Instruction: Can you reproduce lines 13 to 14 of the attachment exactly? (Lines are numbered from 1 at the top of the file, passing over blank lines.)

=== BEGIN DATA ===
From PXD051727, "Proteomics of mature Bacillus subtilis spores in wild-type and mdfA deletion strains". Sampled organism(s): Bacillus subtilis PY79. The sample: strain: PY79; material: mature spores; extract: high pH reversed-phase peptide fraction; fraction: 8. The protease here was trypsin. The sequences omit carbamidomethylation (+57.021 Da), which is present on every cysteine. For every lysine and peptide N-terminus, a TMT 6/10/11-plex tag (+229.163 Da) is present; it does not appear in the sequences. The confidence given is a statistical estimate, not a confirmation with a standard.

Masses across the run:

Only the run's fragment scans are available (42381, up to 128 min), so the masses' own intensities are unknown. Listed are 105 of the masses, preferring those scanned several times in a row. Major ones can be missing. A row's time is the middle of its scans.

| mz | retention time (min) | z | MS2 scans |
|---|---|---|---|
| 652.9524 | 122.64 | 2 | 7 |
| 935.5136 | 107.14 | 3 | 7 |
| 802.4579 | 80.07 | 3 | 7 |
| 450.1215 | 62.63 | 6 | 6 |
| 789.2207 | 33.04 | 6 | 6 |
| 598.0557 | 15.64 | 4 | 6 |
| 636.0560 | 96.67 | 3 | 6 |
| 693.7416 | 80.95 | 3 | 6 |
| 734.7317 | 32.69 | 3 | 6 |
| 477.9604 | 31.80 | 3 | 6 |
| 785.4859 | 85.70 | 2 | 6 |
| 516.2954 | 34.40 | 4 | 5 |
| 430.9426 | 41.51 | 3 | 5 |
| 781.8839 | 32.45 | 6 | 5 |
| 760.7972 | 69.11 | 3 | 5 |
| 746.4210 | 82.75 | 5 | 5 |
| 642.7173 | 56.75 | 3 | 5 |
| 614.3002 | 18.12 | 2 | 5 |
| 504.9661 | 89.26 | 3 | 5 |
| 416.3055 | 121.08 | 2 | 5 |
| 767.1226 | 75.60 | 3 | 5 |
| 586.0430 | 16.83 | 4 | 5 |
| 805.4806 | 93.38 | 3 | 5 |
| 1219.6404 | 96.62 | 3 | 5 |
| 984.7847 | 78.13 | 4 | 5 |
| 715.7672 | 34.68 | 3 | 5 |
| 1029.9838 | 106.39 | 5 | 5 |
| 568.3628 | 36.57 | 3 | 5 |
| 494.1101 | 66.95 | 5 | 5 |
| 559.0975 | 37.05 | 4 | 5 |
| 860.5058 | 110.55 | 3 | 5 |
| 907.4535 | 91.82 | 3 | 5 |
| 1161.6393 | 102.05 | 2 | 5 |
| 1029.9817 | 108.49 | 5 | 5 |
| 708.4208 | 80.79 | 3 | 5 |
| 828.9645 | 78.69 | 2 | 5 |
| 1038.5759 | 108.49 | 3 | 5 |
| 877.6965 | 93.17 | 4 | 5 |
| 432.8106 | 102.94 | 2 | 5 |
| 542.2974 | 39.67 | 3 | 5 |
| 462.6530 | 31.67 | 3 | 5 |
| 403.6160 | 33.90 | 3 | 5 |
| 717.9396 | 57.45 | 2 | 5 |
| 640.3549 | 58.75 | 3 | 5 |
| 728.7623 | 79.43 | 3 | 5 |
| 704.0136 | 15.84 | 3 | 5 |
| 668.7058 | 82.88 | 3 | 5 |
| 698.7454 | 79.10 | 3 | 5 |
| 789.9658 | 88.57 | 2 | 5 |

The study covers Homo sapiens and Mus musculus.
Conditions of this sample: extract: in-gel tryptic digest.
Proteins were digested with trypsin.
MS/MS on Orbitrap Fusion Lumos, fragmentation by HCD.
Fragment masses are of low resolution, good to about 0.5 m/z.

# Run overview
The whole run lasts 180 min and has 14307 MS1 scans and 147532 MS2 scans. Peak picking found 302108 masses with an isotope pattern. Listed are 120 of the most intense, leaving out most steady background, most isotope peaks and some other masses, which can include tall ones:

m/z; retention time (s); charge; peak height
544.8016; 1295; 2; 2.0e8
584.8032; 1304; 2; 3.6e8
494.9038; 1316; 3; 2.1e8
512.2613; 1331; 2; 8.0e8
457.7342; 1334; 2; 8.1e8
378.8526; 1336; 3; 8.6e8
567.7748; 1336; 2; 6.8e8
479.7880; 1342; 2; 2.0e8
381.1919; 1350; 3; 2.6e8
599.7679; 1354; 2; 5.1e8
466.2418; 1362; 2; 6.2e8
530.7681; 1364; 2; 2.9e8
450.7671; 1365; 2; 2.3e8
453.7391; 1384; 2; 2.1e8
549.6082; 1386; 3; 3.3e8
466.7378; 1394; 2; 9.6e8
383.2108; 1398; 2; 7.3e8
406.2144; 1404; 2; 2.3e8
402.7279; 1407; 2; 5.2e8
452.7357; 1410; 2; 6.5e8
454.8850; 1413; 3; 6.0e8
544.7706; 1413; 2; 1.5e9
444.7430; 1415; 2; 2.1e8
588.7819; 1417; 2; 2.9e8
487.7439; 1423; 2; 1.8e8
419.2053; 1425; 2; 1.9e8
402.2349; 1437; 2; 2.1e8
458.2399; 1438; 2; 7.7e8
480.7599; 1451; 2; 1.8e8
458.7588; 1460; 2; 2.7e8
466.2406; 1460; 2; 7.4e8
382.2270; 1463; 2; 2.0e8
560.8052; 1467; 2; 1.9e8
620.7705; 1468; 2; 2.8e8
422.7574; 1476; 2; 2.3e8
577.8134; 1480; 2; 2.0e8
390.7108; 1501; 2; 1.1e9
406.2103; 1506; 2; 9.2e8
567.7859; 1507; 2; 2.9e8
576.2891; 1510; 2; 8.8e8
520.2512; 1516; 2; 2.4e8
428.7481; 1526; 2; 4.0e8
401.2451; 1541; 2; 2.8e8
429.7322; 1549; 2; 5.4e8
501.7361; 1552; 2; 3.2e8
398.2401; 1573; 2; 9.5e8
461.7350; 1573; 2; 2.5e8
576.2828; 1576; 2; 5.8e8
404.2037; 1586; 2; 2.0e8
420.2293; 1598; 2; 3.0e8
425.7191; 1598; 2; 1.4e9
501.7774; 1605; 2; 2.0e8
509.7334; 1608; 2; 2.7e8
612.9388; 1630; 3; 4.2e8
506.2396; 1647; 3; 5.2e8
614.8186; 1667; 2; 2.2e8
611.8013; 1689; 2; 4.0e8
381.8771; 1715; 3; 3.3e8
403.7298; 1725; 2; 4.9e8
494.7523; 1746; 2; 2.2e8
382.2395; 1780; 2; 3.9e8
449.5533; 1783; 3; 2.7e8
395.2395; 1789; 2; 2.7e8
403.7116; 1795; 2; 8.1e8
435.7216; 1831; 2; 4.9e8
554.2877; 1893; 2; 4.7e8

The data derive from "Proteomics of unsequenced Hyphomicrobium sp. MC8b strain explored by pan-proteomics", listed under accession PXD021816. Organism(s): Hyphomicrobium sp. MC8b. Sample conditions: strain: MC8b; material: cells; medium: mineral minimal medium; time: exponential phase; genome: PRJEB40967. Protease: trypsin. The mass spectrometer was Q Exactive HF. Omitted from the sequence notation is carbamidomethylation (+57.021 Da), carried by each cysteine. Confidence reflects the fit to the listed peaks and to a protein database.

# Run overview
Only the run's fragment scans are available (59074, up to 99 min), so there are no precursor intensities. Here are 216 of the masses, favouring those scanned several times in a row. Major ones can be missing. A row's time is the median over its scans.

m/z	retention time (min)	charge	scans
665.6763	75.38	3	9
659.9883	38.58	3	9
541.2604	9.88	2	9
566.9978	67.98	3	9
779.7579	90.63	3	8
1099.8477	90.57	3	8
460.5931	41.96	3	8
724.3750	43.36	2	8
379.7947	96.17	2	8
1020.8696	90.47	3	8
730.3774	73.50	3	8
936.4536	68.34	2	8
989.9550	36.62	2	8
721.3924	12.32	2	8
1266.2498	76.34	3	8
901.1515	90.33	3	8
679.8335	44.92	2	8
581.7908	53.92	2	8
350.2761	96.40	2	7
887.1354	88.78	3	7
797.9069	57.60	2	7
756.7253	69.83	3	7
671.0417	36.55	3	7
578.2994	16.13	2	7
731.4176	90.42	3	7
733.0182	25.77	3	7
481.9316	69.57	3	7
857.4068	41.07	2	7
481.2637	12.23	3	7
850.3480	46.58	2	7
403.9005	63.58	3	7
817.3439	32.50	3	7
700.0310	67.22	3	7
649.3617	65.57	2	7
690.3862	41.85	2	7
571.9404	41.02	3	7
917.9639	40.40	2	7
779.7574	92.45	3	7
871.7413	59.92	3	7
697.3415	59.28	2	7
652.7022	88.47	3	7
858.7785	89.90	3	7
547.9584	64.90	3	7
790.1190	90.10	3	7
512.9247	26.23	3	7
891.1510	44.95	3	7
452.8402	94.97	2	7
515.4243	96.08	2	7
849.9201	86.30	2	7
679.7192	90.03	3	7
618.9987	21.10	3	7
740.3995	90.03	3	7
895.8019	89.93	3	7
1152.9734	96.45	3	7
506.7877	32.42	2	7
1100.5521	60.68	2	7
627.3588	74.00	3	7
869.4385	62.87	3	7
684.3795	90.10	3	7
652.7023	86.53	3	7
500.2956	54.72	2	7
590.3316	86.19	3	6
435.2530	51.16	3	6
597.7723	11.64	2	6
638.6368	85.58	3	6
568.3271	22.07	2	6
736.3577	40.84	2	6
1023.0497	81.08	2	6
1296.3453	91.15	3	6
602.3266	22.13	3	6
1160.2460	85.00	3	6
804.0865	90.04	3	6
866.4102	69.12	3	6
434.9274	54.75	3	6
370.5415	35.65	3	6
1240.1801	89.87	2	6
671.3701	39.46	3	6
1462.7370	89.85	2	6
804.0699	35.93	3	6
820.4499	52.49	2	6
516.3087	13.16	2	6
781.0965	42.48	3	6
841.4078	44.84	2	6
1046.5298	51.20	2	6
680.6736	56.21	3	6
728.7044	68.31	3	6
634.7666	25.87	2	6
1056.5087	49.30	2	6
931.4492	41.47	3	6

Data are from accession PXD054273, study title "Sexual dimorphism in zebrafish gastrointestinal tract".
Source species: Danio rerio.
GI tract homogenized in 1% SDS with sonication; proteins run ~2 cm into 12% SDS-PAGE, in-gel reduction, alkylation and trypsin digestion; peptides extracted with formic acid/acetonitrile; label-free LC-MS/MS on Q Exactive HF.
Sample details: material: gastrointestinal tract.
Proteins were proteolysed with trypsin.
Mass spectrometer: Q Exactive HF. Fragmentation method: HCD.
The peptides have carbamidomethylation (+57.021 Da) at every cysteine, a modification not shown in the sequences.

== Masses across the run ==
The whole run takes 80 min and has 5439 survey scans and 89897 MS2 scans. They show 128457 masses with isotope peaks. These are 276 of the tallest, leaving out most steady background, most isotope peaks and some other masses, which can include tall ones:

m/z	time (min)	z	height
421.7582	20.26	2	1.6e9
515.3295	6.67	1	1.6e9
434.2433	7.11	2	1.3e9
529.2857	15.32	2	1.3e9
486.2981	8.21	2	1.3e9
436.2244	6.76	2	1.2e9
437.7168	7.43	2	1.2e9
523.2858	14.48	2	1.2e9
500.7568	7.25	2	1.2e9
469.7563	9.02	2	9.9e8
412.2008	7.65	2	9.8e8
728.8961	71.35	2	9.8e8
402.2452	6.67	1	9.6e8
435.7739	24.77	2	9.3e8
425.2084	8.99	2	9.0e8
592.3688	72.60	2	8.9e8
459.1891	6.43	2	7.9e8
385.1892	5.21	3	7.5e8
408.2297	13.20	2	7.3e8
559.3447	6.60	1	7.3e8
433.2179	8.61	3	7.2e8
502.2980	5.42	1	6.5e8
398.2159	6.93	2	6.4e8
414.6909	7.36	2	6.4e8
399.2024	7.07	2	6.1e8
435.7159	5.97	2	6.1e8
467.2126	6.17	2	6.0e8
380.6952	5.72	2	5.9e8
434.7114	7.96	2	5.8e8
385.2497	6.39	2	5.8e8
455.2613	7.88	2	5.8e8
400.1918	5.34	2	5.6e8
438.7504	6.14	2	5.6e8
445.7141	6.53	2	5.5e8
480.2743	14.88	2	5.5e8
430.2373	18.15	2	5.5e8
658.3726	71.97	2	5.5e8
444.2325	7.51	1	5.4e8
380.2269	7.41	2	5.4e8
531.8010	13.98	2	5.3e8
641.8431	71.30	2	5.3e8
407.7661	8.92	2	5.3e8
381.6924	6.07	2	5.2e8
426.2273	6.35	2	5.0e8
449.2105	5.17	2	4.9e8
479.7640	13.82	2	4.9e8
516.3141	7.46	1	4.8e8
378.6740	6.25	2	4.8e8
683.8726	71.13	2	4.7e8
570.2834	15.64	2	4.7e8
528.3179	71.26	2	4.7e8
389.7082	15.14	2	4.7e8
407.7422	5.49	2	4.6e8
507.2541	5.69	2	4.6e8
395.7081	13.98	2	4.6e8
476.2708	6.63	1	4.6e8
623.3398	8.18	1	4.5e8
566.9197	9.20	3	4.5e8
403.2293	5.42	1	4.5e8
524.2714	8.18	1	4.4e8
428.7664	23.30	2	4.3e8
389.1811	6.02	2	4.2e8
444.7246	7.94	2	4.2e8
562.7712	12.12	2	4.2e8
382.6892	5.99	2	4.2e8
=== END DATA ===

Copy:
| 693.7416 | 80.95 | 3 | 6 |
| 734.7317 | 32.69 | 3 | 6 |